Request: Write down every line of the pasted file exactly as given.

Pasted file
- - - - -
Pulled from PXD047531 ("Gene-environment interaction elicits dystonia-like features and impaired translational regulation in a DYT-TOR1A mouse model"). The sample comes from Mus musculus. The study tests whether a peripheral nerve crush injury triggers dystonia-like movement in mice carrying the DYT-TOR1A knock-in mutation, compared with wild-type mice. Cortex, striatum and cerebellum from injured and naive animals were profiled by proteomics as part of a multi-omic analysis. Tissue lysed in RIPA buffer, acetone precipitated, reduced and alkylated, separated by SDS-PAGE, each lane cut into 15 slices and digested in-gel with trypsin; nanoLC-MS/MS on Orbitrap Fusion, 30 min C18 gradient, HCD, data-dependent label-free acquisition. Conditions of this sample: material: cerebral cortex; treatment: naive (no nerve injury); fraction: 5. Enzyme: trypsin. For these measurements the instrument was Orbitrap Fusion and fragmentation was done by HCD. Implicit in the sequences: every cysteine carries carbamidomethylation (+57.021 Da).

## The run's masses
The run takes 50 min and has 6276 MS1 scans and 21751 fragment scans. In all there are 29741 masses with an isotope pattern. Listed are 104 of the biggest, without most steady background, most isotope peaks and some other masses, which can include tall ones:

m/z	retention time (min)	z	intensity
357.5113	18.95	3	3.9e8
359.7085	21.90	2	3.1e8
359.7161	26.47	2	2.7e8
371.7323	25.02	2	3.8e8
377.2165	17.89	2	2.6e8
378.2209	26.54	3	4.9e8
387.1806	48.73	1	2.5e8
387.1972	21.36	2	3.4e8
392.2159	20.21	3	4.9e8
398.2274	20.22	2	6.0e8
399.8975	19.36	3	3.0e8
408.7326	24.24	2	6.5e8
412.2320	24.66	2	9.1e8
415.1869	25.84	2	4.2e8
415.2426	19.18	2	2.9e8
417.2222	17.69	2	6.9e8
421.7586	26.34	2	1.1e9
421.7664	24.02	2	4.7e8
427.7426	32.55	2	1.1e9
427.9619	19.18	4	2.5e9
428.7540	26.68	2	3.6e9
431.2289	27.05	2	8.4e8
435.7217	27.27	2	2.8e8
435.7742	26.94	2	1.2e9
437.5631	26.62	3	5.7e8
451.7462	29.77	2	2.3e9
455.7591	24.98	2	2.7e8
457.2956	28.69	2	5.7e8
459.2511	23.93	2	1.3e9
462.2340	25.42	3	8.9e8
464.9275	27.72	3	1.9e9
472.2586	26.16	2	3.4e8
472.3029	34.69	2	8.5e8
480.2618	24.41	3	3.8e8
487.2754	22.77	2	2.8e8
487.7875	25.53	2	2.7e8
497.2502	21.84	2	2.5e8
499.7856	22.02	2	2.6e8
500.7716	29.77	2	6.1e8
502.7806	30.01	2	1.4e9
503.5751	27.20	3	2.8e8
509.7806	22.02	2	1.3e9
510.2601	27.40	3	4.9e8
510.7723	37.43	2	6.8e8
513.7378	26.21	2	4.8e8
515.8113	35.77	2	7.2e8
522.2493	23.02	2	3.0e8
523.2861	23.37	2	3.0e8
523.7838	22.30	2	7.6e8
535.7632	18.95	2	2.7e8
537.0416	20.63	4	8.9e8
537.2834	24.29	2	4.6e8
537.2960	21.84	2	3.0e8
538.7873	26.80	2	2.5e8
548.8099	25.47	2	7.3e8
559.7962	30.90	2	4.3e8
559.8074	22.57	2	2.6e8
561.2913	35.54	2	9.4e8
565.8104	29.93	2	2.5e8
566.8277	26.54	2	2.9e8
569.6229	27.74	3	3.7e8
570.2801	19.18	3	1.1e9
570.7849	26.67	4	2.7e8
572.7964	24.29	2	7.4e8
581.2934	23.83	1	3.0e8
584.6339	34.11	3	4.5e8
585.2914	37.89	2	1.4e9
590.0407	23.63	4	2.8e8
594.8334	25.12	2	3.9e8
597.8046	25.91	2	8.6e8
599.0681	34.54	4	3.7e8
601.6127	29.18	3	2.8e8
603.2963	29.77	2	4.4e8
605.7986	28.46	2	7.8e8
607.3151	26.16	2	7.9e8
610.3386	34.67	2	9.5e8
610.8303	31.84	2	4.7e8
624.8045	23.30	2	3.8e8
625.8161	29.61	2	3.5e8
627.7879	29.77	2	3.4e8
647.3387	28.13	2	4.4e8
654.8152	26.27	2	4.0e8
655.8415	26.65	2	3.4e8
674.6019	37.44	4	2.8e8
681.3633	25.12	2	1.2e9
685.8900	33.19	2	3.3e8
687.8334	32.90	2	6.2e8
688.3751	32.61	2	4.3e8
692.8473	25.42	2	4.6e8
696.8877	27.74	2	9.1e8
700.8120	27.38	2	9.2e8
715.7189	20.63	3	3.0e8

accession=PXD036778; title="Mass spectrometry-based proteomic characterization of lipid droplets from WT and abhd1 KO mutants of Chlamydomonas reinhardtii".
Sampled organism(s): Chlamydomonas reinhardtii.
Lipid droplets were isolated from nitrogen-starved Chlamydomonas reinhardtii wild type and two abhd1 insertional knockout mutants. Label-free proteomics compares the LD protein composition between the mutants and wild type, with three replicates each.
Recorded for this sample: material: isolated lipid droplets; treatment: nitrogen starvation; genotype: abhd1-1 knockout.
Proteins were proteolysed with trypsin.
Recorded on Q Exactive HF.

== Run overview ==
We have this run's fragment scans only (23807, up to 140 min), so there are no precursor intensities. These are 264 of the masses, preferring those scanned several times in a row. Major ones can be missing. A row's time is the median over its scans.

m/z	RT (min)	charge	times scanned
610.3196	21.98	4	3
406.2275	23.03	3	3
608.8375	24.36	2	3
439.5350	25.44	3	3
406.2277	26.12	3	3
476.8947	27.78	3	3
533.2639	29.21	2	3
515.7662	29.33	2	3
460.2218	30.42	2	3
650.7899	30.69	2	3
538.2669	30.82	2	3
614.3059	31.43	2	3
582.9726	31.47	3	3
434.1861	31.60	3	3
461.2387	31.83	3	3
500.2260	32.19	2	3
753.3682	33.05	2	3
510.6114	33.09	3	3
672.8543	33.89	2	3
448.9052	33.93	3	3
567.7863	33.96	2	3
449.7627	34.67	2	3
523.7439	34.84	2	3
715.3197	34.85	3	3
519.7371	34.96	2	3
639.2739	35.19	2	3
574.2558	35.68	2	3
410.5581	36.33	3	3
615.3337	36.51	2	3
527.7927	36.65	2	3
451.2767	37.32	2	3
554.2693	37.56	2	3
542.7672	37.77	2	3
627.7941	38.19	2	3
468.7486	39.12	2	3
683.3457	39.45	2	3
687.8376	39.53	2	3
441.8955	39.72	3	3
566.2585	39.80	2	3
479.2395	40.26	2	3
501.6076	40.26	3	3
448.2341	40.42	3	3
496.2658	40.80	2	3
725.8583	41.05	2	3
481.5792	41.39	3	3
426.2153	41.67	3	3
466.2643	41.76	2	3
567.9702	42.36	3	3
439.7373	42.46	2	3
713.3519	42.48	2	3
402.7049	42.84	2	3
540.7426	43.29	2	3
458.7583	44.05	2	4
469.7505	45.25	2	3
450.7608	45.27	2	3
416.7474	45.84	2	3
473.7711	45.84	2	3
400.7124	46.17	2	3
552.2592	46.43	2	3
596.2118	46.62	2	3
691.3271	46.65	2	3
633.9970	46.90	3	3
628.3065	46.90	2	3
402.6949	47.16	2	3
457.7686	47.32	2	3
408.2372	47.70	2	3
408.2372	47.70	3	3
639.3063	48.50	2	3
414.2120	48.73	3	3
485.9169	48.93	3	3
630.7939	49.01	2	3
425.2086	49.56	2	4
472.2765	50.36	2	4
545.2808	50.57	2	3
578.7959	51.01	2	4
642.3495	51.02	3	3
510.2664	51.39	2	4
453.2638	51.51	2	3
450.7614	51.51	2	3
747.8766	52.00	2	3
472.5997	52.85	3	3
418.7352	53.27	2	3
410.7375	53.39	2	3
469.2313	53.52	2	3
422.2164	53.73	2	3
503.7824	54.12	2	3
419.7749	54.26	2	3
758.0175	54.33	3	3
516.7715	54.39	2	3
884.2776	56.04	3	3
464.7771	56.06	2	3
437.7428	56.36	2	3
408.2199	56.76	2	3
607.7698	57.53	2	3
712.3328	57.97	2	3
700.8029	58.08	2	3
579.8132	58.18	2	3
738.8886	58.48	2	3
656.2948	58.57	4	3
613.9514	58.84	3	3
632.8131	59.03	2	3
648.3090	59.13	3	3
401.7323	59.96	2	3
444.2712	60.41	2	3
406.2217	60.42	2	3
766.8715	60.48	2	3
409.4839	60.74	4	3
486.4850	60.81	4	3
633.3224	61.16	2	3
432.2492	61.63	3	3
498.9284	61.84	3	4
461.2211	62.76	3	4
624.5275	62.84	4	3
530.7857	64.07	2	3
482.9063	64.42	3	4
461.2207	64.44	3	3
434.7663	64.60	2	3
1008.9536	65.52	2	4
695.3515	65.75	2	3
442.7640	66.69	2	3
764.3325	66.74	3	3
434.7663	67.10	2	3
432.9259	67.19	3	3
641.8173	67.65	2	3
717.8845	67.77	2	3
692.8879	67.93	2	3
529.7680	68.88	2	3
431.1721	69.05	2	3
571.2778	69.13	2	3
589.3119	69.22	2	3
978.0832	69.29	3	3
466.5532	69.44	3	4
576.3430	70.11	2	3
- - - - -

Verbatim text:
Pulled from PXD047531 ("Gene-environment interaction elicits dystonia-like features and impaired translational regulation in a DYT-TOR1A mouse model"). The sample comes from Mus musculus. The study tests whether a peripheral nerve crush injury triggers dystonia-like movement in mice carrying the DYT-TOR1A knock-in mutation, compared with wild-type mice. Cortex, striatum and cerebellum from injured and naive animals were profiled by proteomics as part of a multi-omic analysis. Tissue lysed in RIPA buffer, acetone precipitated, reduced and alkylated, separated by SDS-PAGE, each lane cut into 15 slices and digested in-gel with trypsin; nanoLC-MS/MS on Orbitrap Fusion, 30 min C18 gradient, HCD, data-dependent label-free acquisition. Conditions of this sample: material: cerebral cortex; treatment: naive (no nerve injury); fraction: 5. Enzyme: trypsin. For these measurements the instrument was Orbitrap Fusion and fragmentation was done by HCD. Implicit in the sequences: every cysteine carries carbamidomethylation (+57.021 Da).

## The run's masses
The run takes 50 min and has 6276 MS1 scans and 21751 fragment scans. In all there are 29741 masses with an isotope pattern. Listed are 104 of the biggest, without most steady background, most isotope peaks and some other masses, which can include tall ones:

m/z	retention time (min)	z	intensity
357.5113	18.95	3	3.9e8
359.7085	21.90	2	3.1e8
359.7161	26.47	2	2.7e8
371.7323	25.02	2	3.8e8
377.2165	17.89	2	2.6e8
378.2209	26.54	3	4.9e8
387.1806	48.73	1	2.5e8
387.1972	21.36	2	3.4e8
392.2159	20.21	3	4.9e8
398.2274	20.22	2	6.0e8
399.8975	19.36	3	3.0e8
408.7326	24.24	2	6.5e8
412.2320	24.66	2	9.1e8
415.1869	25.84	2	4.2e8
415.2426	19.18	2	2.9e8
417.2222	17.69	2	6.9e8
421.7586	26.34	2	1.1e9
421.7664	24.02	2	4.7e8
427.7426	32.55	2	1.1e9
427.9619	19.18	4	2.5e9
428.7540	26.68	2	3.6e9
431.2289	27.05	2	8.4e8
435.7217	27.27	2	2.8e8
435.7742	26.94	2	1.2e9
437.5631	26.62	3	5.7e8
451.7462	29.77	2	2.3e9
455.7591	24.98	2	2.7e8
457.2956	28.69	2	5.7e8
459.2511	23.93	2	1.3e9
462.2340	25.42	3	8.9e8
464.9275	27.72	3	1.9e9
472.2586	26.16	2	3.4e8
472.3029	34.69	2	8.5e8
480.2618	24.41	3	3.8e8
487.2754	22.77	2	2.8e8
487.7875	25.53	2	2.7e8
497.2502	21.84	2	2.5e8
499.7856	22.02	2	2.6e8
500.7716	29.77	2	6.1e8
502.7806	30.01	2	1.4e9
503.5751	27.20	3	2.8e8
509.7806	22.02	2	1.3e9
510.2601	27.40	3	4.9e8
510.7723	37.43	2	6.8e8
513.7378	26.21	2	4.8e8
515.8113	35.77	2	7.2e8
522.2493	23.02	2	3.0e8
523.2861	23.37	2	3.0e8
523.7838	22.30	2	7.6e8
535.7632	18.95	2	2.7e8
537.0416	20.63	4	8.9e8
537.2834	24.29	2	4.6e8
537.2960	21.84	2	3.0e8
538.7873	26.80	2	2.5e8
548.8099	25.47	2	7.3e8
559.7962	30.90	2	4.3e8
559.8074	22.57	2	2.6e8
561.2913	35.54	2	9.4e8
565.8104	29.93	2	2.5e8
566.8277	26.54	2	2.9e8
569.6229	27.74	3	3.7e8
570.2801	19.18	3	1.1e9
570.7849	26.67	4	2.7e8
572.7964	24.29	2	7.4e8
581.2934	23.83	1	3.0e8
584.6339	34.11	3	4.5e8
585.2914	37.89	2	1.4e9
590.0407	23.63	4	2.8e8
594.8334	25.12	2	3.9e8
597.8046	25.91	2	8.6e8
599.0681	34.54	4	3.7e8
601.6127	29.18	3	2.8e8
603.2963	29.77	2	4.4e8
605.7986	28.46	2	7.8e8
607.3151	26.16	2	7.9e8
610.3386	34.67	2	9.5e8
610.8303	31.84	2	4.7e8
624.8045	23.30	2	3.8e8
625.8161	29.61	2	3.5e8
627.7879	29.77	2	3.4e8
647.3387	28.13	2	4.4e8
654.8152	26.27	2	4.0e8
655.8415	26.65	2	3.4e8
674.6019	37.44	4	2.8e8
681.3633	25.12	2	1.2e9
685.8900	33.19	2	3.3e8
687.8334	32.90	2	6.2e8
688.3751	32.61	2	4.3e8
692.8473	25.42	2	4.6e8
696.8877	27.74	2	9.1e8
700.8120	27.38	2	9.2e8
715.7189	20.63	3	3.0e8

accession=PXD036778; title="Mass spectrometry-based proteomic characterization of lipid droplets from WT and abhd1 KO mutants of Chlamydomonas reinhardtii".
Sampled organism(s): Chlamydomonas reinhardtii.
Lipid droplets were isolated from nitrogen-starved Chlamydomonas reinhardtii wild type and two abhd1 insertional knockout mutants. Label-free proteomics compares the LD protein composition between the mutants and wild type, with three replicates each.
Recorded for this sample: material: isolated lipid droplets; treatment: nitrogen starvation; genotype: abhd1-1 knockout.
Proteins were proteolysed with trypsin.
Recorded on Q Exactive HF.

== Run overview ==
We have this run's fragment scans only (23807, up to 140 min), so there are no precursor intensities. These are 264 of the masses, preferring those scanned several times in a row. Major ones can be missing. A row's time is the median over its scans.

m/z	RT (min)	charge	times scanned
610.3196	21.98	4	3
406.2275	23.03	3	3
608.8375	24.36	2	3
439.5350	25.44	3	3
406.2277	26.12	3	3
476.8947	27.78	3	3
533.2639	29.21	2	3
515.7662	29.33	2	3
460.2218	30.42	2	3
650.7899	30.69	2	3
538.2669	30.82	2	3
614.3059	31.43	2	3
582.9726	31.47	3	3
434.1861	31.60	3	3
461.2387	31.83	3	3
500.2260	32.19	2	3
753.3682	33.05	2	3
510.6114	33.09	3	3
672.8543	33.89	2	3
448.9052	33.93	3	3
567.7863	33.96	2	3
449.7627	34.67	2	3
523.7439	34.84	2	3
715.3197	34.85	3	3
519.7371	34.96	2	3
639.2739	35.19	2	3
574.2558	35.68	2	3
410.5581	36.33	3	3
615.3337	36.51	2	3
527.7927	36.65	2	3
451.2767	37.32	2	3
554.2693	37.56	2	3
542.7672	37.77	2	3
627.7941	38.19	2	3
468.7486	39.12	2	3
683.3457	39.45	2	3
687.8376	39.53	2	3
441.8955	39.72	3	3
566.2585	39.80	2	3
479.2395	40.26	2	3
501.6076	40.26	3	3
448.2341	40.42	3	3
496.2658	40.80	2	3
725.8583	41.05	2	3
481.5792	41.39	3	3
426.2153	41.67	3	3
466.2643	41.76	2	3
567.9702	42.36	3	3
439.7373	42.46	2	3
713.3519	42.48	2	3
402.7049	42.84	2	3
540.7426	43.29	2	3
458.7583	44.05	2	4
469.7505	45.25	2	3
450.7608	45.27	2	3
416.7474	45.84	2	3
473.7711	45.84	2	3
400.7124	46.17	2	3
552.2592	46.43	2	3
596.2118	46.62	2	3
691.3271	46.65	2	3
633.9970	46.90	3	3
628.3065	46.90	2	3
402.6949	47.16	2	3
457.7686	47.32	2	3
408.2372	47.70	2	3
408.2372	47.70	3	3
639.3063	48.50	2	3
414.2120	48.73	3	3
485.9169	48.93	3	3
630.7939	49.01	2	3
425.2086	49.56	2	4
472.2765	50.36	2	4
545.2808	50.57	2	3
578.7959	51.01	2	4
642.3495	51.02	3	3
510.2664	51.39	2	4
453.2638	51.51	2	3
450.7614	51.51	2	3
747.8766	52.00	2	3
472.5997	52.85	3	3
418.7352	53.27	2	3
410.7375	53.39	2	3
469.2313	53.52	2	3
422.2164	53.73	2	3
503.7824	54.12	2	3
419.7749	54.26	2	3
758.0175	54.33	3	3
516.7715	54.39	2	3
884.2776	56.04	3	3
464.7771	56.06	2	3
437.7428	56.36	2	3
408.2199	56.76	2	3
607.7698	57.53	2	3
712.3328	57.97	2	3
700.8029	58.08	2	3
579.8132	58.18	2	3
738.8886	58.48	2	3
656.2948	58.57	4	3
613.9514	58.84	3	3
632.8131	59.03	2	3
648.3090	59.13	3	3
401.7323	59.96	2	3
444.2712	60.41	2	3
406.2217	60.42	2	3
766.8715	60.48	2	3
409.4839	60.74	4	3
486.4850	60.81	4	3
633.3224	61.16	2	3
432.2492	61.63	3	3
498.9284	61.84	3	4
461.2211	62.76	3	4
624.5275	62.84	4	3
530.7857	64.07	2	3
482.9063	64.42	3	4
461.2207	64.44	3	3
434.7663	64.60	2	3
1008.9536	65.52	2	4
695.3515	65.75	2	3
442.7640	66.69	2	3
764.3325	66.74	3	3
434.7663	67.10	2	3
432.9259	67.19	3	3
641.8173	67.65	2	3
717.8845	67.77	2	3
692.8879	67.93	2	3
529.7680	68.88	2	3
431.1721	69.05	2	3
571.2778	69.13	2	3
589.3119	69.22	2	3
978.0832	69.29	3	3
466.5532	69.44	3	4
576.3430	70.11	2	3